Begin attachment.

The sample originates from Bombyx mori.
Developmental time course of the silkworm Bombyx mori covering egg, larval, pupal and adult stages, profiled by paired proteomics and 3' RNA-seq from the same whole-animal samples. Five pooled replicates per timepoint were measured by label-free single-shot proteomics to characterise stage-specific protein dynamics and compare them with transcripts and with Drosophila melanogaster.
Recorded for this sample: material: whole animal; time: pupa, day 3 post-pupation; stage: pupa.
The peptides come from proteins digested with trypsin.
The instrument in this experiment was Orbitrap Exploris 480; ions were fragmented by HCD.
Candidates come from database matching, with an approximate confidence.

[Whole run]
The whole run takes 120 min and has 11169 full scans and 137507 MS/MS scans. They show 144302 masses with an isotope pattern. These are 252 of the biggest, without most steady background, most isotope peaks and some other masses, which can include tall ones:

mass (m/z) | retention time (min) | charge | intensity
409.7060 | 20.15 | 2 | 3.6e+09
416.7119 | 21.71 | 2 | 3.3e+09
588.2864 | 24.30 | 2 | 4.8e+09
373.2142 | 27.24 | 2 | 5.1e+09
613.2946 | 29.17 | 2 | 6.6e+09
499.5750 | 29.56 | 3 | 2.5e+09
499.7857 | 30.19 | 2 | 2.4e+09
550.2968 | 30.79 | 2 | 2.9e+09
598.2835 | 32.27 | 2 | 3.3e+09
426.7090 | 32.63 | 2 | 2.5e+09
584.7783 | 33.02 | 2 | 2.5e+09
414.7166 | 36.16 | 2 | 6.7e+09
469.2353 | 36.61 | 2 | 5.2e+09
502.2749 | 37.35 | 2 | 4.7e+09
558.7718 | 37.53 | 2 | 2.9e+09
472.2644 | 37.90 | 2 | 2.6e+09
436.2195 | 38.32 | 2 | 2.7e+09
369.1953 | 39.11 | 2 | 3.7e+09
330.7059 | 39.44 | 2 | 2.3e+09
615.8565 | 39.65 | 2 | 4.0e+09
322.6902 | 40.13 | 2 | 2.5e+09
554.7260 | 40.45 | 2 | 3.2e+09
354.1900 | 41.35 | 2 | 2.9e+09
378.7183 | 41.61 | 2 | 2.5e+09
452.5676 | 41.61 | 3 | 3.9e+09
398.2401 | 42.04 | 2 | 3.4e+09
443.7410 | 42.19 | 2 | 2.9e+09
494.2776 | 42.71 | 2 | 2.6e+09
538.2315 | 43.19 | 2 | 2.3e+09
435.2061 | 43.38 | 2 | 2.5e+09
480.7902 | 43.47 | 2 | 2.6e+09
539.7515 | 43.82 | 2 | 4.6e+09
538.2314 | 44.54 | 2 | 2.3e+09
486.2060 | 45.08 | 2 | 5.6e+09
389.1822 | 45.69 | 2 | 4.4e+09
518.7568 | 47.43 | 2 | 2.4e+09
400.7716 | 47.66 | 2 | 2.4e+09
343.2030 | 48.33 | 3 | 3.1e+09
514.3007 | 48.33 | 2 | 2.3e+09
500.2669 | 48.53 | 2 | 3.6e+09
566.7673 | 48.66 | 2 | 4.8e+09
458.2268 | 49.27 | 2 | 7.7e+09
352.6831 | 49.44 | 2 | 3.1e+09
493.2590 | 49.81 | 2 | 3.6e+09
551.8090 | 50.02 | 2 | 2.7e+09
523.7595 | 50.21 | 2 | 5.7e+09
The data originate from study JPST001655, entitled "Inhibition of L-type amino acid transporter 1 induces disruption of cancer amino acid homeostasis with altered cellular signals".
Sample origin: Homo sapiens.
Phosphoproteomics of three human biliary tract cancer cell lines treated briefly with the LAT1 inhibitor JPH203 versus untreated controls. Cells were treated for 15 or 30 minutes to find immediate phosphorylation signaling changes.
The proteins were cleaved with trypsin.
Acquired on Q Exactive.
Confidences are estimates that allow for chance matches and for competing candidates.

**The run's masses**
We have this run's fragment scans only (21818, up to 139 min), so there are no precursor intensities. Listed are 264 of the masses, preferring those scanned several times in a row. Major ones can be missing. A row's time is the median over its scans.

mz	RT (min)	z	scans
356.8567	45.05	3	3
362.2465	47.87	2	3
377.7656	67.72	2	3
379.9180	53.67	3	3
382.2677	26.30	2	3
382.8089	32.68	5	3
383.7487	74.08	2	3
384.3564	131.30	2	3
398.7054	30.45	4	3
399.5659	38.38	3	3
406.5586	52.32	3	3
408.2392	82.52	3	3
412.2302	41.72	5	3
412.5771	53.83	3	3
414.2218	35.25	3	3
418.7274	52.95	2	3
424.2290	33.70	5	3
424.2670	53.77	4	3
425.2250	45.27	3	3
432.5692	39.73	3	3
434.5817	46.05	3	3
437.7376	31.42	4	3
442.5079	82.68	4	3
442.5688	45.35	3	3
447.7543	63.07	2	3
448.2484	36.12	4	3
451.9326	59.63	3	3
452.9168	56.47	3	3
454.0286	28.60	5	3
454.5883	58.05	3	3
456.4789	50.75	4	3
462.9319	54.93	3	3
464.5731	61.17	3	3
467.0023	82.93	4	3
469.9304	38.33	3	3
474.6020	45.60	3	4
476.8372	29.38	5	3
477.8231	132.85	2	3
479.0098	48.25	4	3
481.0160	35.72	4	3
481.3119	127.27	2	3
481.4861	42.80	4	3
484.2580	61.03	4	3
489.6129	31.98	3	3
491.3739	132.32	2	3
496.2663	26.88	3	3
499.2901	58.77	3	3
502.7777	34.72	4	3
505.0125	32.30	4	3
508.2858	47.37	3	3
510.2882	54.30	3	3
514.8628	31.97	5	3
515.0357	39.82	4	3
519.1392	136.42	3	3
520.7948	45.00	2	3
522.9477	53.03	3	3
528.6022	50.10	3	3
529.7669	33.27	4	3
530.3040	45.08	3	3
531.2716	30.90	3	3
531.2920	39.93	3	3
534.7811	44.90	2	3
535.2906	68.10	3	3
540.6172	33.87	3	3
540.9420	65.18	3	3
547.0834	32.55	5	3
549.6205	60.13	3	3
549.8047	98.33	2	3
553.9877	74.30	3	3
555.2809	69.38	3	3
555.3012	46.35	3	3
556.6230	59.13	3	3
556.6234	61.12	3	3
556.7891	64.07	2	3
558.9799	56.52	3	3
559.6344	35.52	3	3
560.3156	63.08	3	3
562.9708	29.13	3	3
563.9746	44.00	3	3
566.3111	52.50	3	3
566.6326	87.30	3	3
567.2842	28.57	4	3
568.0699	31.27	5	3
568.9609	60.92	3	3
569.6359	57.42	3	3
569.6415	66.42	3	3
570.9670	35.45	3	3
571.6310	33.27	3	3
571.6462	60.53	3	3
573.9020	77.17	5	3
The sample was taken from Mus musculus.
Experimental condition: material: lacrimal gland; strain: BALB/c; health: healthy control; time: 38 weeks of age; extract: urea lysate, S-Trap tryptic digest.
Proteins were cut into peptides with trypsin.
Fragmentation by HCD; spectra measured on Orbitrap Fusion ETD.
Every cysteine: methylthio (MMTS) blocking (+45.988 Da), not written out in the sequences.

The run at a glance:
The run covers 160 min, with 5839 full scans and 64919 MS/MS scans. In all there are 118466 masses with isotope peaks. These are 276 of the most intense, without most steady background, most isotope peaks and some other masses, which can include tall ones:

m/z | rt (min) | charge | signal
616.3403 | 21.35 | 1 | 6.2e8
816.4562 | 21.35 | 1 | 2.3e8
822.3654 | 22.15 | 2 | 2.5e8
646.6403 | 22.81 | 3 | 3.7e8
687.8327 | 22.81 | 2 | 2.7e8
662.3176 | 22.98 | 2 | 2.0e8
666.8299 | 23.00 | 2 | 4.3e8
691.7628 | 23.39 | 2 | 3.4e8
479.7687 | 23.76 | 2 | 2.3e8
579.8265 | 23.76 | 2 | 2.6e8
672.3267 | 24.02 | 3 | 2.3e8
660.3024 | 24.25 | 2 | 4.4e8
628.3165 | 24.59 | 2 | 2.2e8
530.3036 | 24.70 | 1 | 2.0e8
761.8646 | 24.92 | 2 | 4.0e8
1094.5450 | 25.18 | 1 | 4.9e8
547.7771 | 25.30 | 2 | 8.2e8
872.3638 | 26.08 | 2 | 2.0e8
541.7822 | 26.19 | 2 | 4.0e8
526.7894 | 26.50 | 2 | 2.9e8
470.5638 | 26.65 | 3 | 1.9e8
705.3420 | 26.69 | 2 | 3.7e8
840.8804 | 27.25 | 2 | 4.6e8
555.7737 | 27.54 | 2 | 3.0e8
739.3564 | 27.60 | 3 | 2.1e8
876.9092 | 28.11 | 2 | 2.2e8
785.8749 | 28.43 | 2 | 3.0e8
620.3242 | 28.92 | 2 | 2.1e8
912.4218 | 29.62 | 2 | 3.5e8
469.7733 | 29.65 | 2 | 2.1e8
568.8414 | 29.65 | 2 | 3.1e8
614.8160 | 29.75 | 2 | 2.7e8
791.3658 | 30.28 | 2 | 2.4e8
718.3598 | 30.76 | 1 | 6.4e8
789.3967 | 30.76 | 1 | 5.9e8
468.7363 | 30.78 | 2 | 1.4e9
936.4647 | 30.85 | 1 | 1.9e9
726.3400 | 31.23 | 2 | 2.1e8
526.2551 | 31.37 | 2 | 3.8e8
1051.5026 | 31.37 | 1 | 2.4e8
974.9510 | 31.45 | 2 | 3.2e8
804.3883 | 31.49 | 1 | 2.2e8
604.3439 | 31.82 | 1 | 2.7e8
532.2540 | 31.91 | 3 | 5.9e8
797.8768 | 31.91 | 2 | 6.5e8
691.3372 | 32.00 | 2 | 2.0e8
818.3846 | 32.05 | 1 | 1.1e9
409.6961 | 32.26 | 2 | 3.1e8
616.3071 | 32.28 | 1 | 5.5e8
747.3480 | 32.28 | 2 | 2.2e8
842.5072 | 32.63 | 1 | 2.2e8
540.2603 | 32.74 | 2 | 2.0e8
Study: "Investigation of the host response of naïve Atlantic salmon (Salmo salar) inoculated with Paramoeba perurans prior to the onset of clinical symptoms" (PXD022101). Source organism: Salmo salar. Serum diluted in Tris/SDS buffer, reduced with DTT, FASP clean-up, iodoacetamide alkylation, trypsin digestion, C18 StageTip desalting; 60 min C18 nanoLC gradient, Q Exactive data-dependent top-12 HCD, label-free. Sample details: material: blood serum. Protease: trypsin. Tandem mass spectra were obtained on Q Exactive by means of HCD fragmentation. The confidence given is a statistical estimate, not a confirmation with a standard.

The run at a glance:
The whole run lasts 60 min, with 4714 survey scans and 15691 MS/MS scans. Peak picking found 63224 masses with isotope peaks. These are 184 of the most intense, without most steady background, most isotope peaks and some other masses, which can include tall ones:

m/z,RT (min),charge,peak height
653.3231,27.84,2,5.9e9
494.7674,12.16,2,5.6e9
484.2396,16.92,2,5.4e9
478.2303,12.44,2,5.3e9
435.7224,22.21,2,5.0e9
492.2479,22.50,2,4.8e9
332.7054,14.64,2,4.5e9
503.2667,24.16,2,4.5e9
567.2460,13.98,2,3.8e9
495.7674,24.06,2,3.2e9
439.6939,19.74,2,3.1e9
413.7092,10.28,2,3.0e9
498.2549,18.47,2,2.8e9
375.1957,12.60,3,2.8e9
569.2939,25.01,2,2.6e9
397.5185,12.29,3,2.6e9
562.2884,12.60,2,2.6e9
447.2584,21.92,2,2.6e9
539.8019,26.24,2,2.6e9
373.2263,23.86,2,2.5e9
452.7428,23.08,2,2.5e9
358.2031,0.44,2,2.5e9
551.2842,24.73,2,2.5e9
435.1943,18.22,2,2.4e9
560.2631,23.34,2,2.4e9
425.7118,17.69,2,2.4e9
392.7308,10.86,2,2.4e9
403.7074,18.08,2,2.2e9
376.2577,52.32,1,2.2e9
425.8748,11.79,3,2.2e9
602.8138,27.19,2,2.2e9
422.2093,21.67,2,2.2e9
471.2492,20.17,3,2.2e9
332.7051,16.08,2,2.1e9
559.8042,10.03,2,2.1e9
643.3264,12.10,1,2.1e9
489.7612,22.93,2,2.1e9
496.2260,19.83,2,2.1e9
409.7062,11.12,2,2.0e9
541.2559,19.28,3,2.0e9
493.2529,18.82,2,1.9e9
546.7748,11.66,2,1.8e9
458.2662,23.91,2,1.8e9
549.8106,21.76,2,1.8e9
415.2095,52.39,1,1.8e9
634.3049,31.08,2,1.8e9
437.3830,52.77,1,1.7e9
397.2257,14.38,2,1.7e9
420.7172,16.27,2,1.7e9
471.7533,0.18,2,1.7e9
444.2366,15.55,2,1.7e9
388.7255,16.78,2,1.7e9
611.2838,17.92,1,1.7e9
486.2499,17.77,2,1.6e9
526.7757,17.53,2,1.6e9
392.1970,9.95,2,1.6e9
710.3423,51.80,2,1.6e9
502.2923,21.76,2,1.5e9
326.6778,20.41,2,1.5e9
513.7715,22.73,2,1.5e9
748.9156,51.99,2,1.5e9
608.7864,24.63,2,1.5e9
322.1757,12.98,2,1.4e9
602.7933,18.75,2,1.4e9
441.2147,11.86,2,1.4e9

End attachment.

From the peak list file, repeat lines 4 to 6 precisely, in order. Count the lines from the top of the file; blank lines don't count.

The peptides come from proteins digested with trypsin.
The instrument in this experiment was Orbitrap Exploris 480; ions were fragmented by HCD.
Candidates come from database matching, with an approximate confidence.